Tell us about your album – why ‘Resurrection’?
The resurrection element is the idea of breathing new life into older works in this case, so we have Lutoslawski’s Musique funèbre as the centrepiece and Bryce Dessner’s response to it. He was incredibly moved to write something in response, although Dessner doesn’t take any of the same motifs or the same content but uses the musical atmosphere to create something of his own time – something more relevant and more modern.
And then we perform John Woolrich’s Ulysses Awakes, reusing an aria from the first act of Monteverdi’s opera Il ritorno d’Ulisse in patria. He transcribes it quite literally but adds in harmonies and modifies the orchestration, which updates it. So Resurrection is about this long chain of inspiration passing from one generation to another.
You’ve been together as an ensemble for six years, so why the wait for your debut recording?
We set up 12 Ensemble less as an orchestra and more as a chamber group because we wanted to take the time to work as a small ensemble and refine our ideas so that when we did put something out we really believed in it.
It’s been quite a process making this album – our business model is pretty terrible because we work so slowly! But we wanted to be the antithesis of the general British orchestral approach of two rehearsals and then concert. A lot of orchestras have played the core repertoire so many times and so just brush it up, but most of us were all a bit jaded with that and wanted to connect more with the music.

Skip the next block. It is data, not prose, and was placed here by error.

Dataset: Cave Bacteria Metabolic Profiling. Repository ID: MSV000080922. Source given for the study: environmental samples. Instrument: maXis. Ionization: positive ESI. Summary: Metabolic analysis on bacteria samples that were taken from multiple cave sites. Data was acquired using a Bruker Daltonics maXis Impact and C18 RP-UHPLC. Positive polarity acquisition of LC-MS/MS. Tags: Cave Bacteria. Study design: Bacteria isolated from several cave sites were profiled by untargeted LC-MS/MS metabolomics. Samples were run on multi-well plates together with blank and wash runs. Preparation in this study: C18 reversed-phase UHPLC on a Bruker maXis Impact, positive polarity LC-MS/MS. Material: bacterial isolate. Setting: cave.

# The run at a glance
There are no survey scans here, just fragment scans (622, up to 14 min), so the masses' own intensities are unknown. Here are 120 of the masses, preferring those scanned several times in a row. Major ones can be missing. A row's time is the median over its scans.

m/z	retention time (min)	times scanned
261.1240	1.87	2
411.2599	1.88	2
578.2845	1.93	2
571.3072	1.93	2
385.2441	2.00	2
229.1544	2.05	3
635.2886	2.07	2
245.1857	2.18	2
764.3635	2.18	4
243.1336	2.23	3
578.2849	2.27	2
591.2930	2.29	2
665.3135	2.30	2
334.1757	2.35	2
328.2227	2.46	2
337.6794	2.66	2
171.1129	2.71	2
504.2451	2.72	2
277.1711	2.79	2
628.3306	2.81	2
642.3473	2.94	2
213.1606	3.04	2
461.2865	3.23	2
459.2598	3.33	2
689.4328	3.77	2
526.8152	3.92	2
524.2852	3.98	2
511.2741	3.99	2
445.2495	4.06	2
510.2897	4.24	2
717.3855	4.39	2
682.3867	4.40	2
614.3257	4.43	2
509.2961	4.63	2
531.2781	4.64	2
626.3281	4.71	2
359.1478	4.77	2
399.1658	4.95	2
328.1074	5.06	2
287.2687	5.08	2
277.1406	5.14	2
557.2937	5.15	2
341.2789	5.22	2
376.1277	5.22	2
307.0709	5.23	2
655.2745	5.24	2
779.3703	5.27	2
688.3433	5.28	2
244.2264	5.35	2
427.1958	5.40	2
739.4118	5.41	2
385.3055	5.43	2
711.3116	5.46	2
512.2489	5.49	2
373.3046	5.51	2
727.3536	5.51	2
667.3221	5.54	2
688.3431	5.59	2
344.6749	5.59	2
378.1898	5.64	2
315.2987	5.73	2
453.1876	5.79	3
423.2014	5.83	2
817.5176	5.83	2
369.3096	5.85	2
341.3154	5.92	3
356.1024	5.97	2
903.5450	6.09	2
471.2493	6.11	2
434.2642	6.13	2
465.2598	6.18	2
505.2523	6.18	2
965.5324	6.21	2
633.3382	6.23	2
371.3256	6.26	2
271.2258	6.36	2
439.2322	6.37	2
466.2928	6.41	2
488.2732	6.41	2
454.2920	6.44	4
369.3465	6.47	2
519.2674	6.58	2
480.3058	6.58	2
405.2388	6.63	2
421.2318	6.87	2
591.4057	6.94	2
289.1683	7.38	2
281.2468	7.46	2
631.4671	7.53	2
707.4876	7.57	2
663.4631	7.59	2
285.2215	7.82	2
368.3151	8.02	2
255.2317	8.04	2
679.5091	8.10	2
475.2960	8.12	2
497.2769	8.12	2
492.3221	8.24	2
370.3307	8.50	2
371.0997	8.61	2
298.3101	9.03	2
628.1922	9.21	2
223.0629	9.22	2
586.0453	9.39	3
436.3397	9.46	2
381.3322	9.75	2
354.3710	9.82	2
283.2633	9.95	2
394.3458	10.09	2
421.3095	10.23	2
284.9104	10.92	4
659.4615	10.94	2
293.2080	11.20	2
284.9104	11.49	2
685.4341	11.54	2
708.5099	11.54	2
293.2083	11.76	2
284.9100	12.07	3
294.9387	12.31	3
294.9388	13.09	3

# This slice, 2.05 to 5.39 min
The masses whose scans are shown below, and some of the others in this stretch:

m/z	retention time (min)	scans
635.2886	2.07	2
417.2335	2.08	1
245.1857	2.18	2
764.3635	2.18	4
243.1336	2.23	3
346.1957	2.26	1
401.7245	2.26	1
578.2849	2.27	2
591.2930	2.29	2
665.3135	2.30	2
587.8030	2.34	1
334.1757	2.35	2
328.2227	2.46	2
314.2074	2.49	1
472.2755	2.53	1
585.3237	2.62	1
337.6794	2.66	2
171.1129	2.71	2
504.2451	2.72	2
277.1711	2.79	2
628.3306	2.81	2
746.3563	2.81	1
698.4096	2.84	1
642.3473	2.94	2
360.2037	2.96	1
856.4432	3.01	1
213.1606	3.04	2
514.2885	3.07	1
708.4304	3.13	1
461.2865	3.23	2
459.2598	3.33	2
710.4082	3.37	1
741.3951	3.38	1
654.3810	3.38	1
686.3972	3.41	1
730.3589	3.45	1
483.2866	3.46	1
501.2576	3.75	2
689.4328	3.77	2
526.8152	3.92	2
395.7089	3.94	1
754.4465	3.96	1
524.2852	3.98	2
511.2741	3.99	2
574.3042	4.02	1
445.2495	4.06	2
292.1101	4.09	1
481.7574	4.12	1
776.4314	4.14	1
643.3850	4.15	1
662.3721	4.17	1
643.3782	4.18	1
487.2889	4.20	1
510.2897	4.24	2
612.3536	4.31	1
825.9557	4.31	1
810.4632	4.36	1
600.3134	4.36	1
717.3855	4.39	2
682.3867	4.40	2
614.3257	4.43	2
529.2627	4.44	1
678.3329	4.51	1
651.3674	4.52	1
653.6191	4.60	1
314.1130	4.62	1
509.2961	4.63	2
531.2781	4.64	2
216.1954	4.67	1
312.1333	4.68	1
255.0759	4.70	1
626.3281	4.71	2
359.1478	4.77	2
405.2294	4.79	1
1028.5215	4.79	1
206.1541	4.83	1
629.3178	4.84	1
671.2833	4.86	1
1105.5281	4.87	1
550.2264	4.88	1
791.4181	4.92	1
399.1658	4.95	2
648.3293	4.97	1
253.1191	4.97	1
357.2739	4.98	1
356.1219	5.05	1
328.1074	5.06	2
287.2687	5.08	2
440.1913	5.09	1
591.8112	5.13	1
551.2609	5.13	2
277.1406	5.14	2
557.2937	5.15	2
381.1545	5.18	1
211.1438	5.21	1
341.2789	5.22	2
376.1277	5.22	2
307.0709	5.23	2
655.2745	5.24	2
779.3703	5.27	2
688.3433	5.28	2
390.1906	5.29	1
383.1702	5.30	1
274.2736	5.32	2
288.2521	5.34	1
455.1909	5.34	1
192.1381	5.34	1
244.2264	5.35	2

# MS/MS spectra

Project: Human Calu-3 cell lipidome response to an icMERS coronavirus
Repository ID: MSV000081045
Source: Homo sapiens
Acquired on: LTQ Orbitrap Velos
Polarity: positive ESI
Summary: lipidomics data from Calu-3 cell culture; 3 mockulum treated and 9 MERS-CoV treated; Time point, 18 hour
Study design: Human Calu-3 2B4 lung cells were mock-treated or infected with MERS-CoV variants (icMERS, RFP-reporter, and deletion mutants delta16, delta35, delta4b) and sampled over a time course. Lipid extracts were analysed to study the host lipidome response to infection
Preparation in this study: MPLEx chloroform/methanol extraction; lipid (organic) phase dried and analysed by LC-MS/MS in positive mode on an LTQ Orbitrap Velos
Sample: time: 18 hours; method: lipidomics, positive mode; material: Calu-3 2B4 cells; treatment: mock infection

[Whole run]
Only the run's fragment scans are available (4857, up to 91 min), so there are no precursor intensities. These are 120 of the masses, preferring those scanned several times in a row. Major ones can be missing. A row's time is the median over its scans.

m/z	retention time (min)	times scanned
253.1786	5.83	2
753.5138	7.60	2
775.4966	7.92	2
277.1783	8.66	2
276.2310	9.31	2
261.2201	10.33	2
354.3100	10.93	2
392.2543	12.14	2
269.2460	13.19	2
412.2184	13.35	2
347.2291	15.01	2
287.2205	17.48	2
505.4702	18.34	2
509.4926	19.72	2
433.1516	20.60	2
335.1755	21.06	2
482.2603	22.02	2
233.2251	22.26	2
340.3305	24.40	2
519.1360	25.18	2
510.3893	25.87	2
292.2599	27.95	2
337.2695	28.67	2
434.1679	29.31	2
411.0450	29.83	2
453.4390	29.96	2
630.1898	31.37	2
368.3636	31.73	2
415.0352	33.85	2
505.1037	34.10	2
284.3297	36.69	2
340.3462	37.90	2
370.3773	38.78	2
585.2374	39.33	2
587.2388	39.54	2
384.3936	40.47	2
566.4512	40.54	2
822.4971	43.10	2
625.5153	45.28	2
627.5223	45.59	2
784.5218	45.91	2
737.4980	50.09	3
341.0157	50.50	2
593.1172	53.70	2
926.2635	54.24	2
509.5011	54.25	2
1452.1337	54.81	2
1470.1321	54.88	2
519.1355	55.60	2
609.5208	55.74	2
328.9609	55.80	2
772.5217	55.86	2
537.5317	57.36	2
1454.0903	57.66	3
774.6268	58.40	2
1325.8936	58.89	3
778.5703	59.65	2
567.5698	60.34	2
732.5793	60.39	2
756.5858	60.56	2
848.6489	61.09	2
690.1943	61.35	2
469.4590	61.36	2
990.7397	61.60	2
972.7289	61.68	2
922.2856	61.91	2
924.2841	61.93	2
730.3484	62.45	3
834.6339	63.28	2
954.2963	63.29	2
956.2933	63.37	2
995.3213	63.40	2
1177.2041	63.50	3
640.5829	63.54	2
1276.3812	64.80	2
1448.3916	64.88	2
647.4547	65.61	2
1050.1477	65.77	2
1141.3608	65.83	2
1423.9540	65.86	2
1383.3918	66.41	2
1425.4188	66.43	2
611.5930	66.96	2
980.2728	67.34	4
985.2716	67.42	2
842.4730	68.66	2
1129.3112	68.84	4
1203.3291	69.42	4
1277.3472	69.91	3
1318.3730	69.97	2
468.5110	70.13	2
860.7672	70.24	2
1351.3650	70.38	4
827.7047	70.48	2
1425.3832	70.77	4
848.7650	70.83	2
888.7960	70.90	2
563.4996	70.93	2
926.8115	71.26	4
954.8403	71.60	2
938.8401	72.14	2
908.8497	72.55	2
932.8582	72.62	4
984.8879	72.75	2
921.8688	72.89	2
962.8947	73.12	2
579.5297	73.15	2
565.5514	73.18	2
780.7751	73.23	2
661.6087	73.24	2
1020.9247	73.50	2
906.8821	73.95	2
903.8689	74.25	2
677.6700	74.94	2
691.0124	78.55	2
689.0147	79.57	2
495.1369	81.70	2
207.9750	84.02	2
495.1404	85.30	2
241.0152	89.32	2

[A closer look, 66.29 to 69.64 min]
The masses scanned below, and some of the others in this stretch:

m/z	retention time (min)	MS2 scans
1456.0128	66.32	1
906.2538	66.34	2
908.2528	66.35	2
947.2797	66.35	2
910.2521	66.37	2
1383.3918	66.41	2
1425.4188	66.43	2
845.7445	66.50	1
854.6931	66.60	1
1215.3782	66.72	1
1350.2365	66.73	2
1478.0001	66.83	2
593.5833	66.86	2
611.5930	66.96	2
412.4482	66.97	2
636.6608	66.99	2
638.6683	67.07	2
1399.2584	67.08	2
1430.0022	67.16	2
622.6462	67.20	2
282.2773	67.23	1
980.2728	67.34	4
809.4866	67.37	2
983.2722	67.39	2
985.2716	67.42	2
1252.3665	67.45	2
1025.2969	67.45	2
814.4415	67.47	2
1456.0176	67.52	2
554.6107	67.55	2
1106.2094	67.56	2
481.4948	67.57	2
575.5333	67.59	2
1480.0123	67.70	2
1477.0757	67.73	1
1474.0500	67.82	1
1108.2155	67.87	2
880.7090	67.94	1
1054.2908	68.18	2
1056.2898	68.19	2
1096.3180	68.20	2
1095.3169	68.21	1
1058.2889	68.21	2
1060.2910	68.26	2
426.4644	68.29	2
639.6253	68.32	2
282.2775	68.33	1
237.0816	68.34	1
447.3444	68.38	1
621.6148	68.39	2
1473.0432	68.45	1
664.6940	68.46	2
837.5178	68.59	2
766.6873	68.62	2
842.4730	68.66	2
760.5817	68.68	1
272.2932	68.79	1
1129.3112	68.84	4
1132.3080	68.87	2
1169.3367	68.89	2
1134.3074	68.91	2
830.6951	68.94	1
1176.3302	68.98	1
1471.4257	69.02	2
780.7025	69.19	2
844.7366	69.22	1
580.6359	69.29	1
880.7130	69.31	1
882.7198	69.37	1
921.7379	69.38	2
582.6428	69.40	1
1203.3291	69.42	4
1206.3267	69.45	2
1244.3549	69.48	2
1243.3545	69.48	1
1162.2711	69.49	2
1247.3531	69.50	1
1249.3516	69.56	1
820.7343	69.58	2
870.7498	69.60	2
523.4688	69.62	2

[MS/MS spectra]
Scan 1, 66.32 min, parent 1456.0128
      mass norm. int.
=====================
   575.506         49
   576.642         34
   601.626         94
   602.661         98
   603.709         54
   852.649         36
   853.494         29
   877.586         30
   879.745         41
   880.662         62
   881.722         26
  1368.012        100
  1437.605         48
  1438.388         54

We approach all of our repertoire as if it were chamber music, getting right underneath it; that’s why we end up with such committed performances: everyone knows every other part, and having no conductor is key to it.
So how do rehearsals work without a conductor? Don’t you end up killing each other?
We do try to be democratic! Everyone chips in, but it helps that we’ve known each other a long time. The rehearsal process is something we’ve refined over the years; it used to be all free love and everyone having their say all the time, but we’d cover just three bars in an hour.
So what we do now is work together a lot beforehand and find out the general direction of where we want to go. We have principal rehearsals too – we rehearsed Schubert’s Death and the Maiden [the orchestral arrangement by Mahler] as a quartet first to get the overall shape and what our general idea behind the piece is.
But then everyone chips in with different ideas and it works – we all respect each other’s playing and no one gets their back up.
What are your future plans?
We have many plans! Our main weakness is that we’re so ambitious… We certainly want to commission more music for the ensemble – we’ve just commissioned a new work from Oliver Leith, one of the Royal Philharmonic Society’s award-winning composers.
But basically we want to carry on playing core repertoire with more ambitious pieces mixed in. Most audiences in the UK are aged 40 or 50 plus and we just really believe that all of the music we play is digestible for any generation, and it’s sometimes just the way it’s presented that puts people off.
At one point, we started doing shorter, hour-long concerts when we had a residency at The Forge in Camden – which has now sadly shut. We managed to get our audience 80 per cent under 30 which was great, and it was all proper repertoire.
People claim audiences don’t have long attention spans anymore, but we all happy to go the cinema for two hours and watch a film without talking or bringing in a drink.
The 12 Ensemble plays at St George’s, Bristol on Friday 28 September and at the Festival de Musica Visual Lanzarote on 13 October.
‘Resurrection’, featuring music by Lutoslawski, Bryne Dessner, Kate Whitley and John Woolrich is out now on the Sancho Panza label.